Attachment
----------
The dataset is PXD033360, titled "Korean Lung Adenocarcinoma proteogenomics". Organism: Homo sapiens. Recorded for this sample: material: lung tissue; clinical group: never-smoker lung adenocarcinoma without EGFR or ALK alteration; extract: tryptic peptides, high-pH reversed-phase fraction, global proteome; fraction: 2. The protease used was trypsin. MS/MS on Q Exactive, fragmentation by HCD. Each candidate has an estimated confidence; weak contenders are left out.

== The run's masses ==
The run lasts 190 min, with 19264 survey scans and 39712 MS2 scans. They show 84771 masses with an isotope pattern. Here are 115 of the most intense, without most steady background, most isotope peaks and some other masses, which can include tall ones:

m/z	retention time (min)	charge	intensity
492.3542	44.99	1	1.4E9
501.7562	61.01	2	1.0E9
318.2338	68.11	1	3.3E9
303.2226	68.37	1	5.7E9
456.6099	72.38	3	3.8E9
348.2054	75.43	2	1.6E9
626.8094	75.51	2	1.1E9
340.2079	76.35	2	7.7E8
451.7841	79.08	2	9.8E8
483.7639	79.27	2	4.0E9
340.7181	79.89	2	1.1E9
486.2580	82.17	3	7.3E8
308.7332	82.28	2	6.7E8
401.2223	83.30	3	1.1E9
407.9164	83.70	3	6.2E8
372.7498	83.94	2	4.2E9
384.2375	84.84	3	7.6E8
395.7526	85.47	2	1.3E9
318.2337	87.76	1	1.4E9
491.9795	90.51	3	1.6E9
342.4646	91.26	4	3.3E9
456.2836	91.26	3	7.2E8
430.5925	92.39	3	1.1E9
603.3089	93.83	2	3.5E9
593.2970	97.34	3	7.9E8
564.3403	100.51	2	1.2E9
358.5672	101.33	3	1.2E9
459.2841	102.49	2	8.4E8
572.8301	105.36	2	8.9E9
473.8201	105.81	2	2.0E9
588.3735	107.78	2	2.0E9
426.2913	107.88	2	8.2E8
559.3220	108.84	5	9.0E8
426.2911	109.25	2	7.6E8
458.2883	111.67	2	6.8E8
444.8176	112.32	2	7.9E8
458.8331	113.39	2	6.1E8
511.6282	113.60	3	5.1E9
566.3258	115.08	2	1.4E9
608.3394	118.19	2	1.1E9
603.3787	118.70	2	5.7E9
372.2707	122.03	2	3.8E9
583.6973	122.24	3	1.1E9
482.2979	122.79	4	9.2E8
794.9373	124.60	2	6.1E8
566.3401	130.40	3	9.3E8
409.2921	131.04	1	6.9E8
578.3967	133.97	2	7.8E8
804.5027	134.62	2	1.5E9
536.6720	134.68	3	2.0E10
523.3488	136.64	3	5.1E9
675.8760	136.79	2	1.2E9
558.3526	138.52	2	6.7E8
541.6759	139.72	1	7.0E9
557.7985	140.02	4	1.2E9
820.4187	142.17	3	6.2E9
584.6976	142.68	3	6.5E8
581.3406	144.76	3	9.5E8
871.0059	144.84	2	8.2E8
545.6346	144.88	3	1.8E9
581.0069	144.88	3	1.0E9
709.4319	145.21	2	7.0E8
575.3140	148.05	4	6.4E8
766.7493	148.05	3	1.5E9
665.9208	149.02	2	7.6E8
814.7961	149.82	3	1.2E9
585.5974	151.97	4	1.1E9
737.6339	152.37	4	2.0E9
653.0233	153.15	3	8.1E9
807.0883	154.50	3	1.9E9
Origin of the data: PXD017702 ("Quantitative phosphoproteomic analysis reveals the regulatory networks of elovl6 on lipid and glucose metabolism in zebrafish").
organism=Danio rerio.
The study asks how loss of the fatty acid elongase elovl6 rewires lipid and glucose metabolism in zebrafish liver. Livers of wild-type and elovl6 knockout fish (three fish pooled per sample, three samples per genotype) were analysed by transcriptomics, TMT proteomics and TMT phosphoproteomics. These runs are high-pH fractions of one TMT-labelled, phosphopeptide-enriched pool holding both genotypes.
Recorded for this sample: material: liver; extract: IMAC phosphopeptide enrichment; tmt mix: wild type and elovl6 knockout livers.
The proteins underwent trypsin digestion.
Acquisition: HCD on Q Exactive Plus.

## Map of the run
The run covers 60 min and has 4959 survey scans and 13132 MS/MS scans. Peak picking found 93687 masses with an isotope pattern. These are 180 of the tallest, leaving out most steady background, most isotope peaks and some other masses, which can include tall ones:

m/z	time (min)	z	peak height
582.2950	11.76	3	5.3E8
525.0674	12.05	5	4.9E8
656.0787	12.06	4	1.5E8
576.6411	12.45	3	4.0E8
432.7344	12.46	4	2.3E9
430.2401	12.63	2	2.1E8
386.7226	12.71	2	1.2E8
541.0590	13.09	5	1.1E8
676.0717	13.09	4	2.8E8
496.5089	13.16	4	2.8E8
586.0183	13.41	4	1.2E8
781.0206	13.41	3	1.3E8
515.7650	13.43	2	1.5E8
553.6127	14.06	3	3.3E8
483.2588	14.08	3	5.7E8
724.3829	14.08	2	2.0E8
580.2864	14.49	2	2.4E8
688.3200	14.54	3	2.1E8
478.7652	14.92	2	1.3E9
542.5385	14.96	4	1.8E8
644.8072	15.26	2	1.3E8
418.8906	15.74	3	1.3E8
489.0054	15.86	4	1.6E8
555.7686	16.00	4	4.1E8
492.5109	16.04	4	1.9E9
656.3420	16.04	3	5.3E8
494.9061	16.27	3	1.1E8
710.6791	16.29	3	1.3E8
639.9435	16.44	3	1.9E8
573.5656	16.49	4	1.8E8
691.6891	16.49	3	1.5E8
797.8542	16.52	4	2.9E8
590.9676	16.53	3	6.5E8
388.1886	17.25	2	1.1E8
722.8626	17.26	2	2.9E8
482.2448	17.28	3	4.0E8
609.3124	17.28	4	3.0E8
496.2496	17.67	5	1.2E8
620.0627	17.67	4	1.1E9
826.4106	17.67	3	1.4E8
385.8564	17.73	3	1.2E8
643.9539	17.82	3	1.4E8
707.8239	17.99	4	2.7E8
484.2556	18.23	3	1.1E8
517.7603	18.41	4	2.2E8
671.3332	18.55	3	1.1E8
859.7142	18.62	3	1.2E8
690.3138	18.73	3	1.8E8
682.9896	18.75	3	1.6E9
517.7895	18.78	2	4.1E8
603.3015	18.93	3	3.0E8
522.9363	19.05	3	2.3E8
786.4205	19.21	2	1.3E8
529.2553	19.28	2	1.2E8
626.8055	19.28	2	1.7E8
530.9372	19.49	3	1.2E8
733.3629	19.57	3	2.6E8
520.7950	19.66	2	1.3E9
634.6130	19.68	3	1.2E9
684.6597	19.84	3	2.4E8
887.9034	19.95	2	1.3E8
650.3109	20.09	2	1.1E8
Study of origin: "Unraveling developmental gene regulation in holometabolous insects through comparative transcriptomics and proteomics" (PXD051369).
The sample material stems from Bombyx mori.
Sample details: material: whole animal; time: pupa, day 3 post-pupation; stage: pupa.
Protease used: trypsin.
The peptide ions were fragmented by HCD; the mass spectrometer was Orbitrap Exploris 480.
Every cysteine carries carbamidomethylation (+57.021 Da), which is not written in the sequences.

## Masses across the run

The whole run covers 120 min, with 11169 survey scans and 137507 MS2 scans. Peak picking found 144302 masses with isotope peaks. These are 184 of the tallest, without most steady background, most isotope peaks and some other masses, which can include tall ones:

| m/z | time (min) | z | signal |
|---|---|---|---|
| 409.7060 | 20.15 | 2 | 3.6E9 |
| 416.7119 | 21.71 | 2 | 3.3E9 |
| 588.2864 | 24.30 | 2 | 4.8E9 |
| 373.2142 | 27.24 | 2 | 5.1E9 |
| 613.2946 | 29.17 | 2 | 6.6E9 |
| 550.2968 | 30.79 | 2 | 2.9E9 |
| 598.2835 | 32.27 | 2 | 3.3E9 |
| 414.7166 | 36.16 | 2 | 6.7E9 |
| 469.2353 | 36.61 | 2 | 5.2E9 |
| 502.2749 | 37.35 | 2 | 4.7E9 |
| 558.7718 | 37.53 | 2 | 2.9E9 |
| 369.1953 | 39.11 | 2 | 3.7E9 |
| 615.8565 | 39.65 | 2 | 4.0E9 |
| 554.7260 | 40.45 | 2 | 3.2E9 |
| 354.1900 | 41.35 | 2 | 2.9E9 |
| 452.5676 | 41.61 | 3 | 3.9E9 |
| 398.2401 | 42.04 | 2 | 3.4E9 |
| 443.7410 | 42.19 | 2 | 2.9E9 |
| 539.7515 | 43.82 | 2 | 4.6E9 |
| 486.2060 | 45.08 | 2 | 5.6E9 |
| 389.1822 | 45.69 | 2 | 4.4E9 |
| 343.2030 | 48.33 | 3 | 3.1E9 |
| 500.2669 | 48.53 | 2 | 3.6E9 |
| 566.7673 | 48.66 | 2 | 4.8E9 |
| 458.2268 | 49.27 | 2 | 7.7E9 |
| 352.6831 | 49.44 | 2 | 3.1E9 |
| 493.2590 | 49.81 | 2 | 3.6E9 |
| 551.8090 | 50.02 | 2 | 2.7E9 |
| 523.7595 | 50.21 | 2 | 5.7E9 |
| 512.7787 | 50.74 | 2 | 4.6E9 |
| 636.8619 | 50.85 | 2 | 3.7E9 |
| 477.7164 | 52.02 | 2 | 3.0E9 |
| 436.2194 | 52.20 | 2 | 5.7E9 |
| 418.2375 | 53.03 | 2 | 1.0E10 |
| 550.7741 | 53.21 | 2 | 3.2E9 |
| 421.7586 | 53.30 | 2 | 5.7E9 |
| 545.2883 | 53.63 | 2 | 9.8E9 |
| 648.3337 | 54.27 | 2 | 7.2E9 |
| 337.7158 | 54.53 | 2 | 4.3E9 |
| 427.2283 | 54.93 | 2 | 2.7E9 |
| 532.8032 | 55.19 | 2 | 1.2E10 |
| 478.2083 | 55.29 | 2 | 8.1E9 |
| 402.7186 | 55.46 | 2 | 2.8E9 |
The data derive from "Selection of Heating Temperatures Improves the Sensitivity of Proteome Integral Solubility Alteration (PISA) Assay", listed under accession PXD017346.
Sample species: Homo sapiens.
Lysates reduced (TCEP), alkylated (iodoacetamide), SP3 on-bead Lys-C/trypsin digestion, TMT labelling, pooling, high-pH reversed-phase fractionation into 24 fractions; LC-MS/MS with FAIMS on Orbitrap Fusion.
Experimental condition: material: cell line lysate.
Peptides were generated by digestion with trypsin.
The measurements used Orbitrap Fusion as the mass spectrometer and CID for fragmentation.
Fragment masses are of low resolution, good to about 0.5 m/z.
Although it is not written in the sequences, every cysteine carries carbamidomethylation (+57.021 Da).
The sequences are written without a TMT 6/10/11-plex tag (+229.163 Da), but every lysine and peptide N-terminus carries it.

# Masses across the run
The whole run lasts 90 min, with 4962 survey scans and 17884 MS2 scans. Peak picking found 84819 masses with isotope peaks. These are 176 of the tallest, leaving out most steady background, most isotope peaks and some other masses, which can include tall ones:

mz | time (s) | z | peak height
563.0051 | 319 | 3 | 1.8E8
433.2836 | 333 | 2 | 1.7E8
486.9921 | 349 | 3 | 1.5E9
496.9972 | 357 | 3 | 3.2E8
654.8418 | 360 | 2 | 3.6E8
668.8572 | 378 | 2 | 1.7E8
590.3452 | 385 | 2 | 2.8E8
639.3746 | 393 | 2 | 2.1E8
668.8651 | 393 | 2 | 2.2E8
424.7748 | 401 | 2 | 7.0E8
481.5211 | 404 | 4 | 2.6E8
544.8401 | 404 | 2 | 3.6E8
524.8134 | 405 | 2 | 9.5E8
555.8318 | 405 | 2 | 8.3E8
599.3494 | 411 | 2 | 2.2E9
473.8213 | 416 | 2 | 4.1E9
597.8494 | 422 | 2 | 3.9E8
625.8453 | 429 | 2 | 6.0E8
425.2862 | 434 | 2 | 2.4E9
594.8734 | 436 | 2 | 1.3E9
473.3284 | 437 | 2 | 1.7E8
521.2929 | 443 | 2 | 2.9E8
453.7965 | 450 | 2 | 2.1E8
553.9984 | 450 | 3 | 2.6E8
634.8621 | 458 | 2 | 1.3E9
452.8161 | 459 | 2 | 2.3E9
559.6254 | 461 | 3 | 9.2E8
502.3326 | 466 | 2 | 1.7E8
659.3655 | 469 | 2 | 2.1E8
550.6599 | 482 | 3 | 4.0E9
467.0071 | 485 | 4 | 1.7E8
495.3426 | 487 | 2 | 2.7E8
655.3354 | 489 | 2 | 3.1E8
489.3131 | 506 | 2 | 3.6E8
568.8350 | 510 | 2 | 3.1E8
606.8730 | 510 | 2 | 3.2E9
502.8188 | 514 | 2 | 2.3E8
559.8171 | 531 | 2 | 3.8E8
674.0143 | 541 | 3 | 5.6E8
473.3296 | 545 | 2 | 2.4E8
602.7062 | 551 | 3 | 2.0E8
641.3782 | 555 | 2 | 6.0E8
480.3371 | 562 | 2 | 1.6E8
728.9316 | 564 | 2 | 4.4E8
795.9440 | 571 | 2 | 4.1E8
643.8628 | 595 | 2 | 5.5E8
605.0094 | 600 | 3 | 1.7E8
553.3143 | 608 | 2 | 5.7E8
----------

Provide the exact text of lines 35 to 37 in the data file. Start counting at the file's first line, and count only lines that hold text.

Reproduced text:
588.3735	107.78	2	2.0E9
426.2913	107.88	2	8.2E8
559.3220	108.84	5	9.0E8